(This is not part of the mandatory bi-weekly report post series. This post targets potential GSoC participants, as a short guide to how to get selected)
Well, GSoC ended a few months ago. I said, in my last bi-weekly report, that I’ll publish a post to summarize my project and my experience in the program, so here it is.
A few quick words before the post content begins. All my GSoC-related posts, especially the first one and this one, target any potential future GSoC participants. My aim is that through reading my journey and experience in the program, you’ll be able to understand more about what GSoC is, what it is like, how it works, etc.
What is GSoC About? Who is GSoC for?
Google Summer of Code is a global program focused on bringing more student developers into open source software developmentHome Page, Google Summer of Code Website
It is a global program. Yes, you’ll find students from different parts of the world joining the program. Depending on whether the host organization hosts events for all participants, and how willing you are to participante in those activities, you’ll most likely get to know someone from another part of the world.
It aims to bring students into open source software dev. That, I might not feel totally aligned with. Not that i don’t support the open source movement, which as a matter of fact I do support, but I think that is not really what this program, particularly, is doing to its participants.
Instead of bringing students to open source dev, it’s more about giving students the opportunity to work on a specific project in a well-established organization, possibly with some level of benefit to the community, a.k.a. making the world a better place.
How to Get Started
How to get started (and also how to get selected). This is a very common question amongst students who wanna participate in GSoC, here’s step-by-step how to do so, or at least, or I did so:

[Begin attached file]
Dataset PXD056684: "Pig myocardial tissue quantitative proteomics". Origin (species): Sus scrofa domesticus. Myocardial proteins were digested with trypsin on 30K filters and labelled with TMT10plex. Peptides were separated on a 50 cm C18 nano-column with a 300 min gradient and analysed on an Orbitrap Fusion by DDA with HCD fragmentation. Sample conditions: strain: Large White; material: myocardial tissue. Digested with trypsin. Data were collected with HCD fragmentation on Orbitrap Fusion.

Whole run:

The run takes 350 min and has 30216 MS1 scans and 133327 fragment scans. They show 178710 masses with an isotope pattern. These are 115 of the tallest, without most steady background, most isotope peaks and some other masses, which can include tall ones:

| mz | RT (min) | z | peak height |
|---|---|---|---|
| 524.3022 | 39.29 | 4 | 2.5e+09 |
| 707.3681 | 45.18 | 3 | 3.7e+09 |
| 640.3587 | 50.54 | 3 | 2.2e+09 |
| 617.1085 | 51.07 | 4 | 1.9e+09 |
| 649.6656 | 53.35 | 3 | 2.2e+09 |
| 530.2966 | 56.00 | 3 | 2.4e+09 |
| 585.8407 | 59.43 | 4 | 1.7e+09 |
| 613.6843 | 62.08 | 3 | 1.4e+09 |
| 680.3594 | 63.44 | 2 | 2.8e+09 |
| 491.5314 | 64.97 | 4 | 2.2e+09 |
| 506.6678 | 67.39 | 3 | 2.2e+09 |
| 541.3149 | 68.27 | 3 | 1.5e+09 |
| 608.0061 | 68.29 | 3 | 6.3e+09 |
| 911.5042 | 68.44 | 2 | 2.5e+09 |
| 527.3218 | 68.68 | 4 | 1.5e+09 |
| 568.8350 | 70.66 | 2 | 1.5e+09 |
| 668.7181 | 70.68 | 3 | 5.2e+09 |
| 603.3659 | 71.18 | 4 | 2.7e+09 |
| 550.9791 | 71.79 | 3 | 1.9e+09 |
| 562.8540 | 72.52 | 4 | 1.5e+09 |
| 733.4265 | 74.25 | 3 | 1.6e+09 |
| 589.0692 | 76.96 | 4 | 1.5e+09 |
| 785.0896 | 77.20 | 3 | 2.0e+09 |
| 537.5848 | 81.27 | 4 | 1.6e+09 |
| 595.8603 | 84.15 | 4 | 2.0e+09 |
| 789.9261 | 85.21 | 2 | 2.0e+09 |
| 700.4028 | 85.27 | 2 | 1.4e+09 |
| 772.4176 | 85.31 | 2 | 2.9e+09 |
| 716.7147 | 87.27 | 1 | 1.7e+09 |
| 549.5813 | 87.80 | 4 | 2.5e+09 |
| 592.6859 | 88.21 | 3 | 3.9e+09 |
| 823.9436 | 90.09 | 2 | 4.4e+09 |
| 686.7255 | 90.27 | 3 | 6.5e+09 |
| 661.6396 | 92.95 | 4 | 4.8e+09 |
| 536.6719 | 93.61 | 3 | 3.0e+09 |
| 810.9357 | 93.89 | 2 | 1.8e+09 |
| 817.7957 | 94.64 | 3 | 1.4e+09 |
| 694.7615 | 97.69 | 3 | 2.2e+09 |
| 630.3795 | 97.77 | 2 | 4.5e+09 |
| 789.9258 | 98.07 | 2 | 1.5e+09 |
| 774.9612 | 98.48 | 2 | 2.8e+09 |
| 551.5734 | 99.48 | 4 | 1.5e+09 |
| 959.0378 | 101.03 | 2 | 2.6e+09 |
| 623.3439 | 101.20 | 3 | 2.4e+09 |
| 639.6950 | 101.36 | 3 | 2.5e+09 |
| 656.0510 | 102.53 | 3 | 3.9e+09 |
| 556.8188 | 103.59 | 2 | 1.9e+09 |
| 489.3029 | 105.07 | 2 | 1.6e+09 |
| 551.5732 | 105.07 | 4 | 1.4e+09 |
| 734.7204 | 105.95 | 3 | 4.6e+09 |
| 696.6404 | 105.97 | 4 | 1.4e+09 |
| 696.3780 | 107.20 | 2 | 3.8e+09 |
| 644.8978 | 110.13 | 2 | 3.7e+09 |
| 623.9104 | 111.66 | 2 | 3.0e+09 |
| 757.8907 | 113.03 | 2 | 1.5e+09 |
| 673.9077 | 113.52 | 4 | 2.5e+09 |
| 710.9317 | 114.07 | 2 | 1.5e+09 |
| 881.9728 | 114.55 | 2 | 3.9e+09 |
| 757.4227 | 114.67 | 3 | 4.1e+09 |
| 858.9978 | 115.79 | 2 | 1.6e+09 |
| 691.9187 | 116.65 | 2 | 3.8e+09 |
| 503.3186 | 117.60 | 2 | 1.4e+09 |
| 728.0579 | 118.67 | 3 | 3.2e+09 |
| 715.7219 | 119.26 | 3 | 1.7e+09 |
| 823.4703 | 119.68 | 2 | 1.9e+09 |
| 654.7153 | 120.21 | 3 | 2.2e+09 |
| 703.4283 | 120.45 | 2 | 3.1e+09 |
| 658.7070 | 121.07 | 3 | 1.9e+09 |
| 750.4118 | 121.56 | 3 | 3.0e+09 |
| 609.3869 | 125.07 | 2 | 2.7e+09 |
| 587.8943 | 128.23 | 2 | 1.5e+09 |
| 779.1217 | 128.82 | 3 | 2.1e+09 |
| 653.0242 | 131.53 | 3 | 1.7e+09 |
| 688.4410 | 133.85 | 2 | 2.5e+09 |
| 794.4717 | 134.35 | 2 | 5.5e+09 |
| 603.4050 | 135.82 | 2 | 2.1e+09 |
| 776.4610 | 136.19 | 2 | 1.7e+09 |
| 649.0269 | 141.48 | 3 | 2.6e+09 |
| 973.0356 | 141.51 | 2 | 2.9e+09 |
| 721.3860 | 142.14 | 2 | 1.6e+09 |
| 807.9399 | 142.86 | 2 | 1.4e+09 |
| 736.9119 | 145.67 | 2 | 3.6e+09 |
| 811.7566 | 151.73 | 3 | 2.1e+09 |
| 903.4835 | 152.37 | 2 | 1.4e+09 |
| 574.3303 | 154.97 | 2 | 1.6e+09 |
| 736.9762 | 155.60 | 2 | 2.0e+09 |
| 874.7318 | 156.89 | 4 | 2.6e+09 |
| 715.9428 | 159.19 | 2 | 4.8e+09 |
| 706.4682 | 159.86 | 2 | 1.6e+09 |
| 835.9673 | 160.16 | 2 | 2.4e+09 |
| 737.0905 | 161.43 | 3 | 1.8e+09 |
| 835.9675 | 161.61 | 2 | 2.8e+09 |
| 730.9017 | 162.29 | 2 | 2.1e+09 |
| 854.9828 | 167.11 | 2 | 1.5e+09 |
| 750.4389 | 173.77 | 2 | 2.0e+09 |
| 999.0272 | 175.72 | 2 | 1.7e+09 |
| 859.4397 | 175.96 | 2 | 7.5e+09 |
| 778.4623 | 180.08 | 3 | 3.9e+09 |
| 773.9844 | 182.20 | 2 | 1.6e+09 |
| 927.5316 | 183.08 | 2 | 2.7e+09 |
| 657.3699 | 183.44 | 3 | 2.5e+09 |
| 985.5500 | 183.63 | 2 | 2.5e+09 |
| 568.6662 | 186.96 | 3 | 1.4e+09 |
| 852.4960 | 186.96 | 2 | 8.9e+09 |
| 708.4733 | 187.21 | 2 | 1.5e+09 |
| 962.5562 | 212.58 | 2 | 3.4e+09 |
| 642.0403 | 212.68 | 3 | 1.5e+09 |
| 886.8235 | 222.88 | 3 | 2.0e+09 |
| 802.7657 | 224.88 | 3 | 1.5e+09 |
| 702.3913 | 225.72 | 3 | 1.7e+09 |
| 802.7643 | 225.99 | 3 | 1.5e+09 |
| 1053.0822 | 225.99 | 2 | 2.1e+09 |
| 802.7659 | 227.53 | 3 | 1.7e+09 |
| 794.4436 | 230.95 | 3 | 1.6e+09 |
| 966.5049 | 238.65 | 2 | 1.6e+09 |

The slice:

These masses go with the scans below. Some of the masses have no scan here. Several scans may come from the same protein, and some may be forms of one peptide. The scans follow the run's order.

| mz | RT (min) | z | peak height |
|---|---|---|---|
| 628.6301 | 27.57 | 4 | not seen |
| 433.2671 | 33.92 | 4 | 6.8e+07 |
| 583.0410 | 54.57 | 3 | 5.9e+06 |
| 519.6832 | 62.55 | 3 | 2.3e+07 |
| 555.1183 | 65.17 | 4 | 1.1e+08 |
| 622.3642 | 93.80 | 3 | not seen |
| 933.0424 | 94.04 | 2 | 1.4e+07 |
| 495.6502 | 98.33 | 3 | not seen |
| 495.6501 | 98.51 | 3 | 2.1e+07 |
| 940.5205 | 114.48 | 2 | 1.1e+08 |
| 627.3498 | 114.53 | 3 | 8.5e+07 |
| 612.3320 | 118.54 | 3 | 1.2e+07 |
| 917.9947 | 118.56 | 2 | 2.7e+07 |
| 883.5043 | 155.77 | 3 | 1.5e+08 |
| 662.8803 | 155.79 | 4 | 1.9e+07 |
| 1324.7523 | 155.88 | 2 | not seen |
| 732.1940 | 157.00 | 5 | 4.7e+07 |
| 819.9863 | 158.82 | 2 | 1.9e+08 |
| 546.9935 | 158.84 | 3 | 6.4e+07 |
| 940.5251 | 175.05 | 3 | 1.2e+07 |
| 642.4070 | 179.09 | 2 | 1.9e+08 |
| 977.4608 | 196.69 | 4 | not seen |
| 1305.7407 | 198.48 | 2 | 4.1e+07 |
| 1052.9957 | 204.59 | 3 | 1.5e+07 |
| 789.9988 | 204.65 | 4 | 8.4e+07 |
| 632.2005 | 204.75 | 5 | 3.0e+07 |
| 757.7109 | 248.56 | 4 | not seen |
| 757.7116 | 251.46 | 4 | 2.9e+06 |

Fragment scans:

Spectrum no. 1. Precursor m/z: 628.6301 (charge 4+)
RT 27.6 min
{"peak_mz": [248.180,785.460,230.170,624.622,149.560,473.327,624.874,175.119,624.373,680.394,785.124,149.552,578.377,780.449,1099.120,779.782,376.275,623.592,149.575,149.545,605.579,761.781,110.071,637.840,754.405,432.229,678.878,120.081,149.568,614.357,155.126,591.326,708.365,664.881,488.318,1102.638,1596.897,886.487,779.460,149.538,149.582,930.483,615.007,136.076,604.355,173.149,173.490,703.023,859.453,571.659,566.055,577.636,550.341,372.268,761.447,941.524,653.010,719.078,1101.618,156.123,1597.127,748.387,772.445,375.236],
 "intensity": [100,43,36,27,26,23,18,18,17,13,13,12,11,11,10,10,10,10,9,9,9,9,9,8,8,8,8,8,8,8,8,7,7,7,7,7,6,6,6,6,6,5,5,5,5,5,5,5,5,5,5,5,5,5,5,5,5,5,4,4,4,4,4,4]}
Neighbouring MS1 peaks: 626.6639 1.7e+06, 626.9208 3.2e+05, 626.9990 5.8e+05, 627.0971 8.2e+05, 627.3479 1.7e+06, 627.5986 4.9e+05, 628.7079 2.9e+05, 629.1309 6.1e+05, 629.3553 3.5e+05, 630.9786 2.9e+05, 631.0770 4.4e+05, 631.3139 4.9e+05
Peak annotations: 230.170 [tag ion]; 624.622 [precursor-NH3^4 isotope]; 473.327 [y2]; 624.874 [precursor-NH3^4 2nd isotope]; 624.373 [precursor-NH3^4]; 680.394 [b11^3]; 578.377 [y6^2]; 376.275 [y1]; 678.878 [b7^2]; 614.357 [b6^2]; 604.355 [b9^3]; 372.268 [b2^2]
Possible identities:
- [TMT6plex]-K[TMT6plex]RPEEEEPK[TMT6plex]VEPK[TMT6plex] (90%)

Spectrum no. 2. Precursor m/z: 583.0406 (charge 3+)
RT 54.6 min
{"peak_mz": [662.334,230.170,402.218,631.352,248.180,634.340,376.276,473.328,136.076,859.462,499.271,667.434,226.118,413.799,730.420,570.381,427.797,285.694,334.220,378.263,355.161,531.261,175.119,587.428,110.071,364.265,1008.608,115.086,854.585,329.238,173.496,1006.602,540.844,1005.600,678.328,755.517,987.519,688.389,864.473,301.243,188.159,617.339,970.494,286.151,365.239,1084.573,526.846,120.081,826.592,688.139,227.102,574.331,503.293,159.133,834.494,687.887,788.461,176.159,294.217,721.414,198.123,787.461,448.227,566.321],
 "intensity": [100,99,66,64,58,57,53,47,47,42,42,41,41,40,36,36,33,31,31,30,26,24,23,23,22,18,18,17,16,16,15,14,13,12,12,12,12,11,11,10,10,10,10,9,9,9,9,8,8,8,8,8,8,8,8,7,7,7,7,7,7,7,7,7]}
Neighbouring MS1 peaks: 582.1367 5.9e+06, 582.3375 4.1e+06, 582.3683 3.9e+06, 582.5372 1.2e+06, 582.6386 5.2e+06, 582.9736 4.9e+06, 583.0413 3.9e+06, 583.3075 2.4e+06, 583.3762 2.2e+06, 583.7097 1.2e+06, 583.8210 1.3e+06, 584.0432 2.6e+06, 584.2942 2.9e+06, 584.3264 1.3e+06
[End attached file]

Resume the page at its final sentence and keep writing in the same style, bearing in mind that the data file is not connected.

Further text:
1) Pick 1 (or a few more) organizations and project. It’s best to pick just one if you could find a project that really suits you. However, if that wasn’t possible, you could have a few to start with.
Now you might be thinking, the list of projects isn’t published till application period starts, how would I know what projects there are for me to choose from? Simply look through the list of organizations for the previous year’s GSoC. Usually, as open-source development organizations, they do things “open sourced-ly”, i.e. you’ll be able to find a publicly accessible page that documents the list of projects that organization is planning to provide this year.
As to how to choose a project. What I do is I look for projects that require a skillset that I have basic knowledge of. It’s best if you know something about the project, but you can’t complete it without help. That’s how you can make sure that the project won’t be too easy that you won’t learn anything in the program but you will be able to complete it with help from your mentors.
2) Blend into the community. All GSoC projects are mostly connected to existing projects under those organizations, simply start contributing to those projects. Find bugs, report bugs, fix bugs, give suggestions…
This will help the community learn more about you, who you are, how you code, what you’re good/bad at. Also, with existing contributions, they’re more likely to select you over other candidates.
One thing to note, do not ask stupid questions, i.e. those that can be solved by simply Googling the question.
3) Start working on your GSoC proposal. You wanna start early, not only this gives you enough time to modify and improve your proposal, but also show the organization that you’re committed.
Have a look at the proposals accepted by that organization in past years, take note of some common elements, for example, the structure of those proposals, do most of them have a lot of graphs, etc.
Once you’ve got the first draft of the proposal done, share it with the mentors, ask for input and modify your proposal according to your proposal.
4) Submit and wait patiently for the results.
Finally, good luck!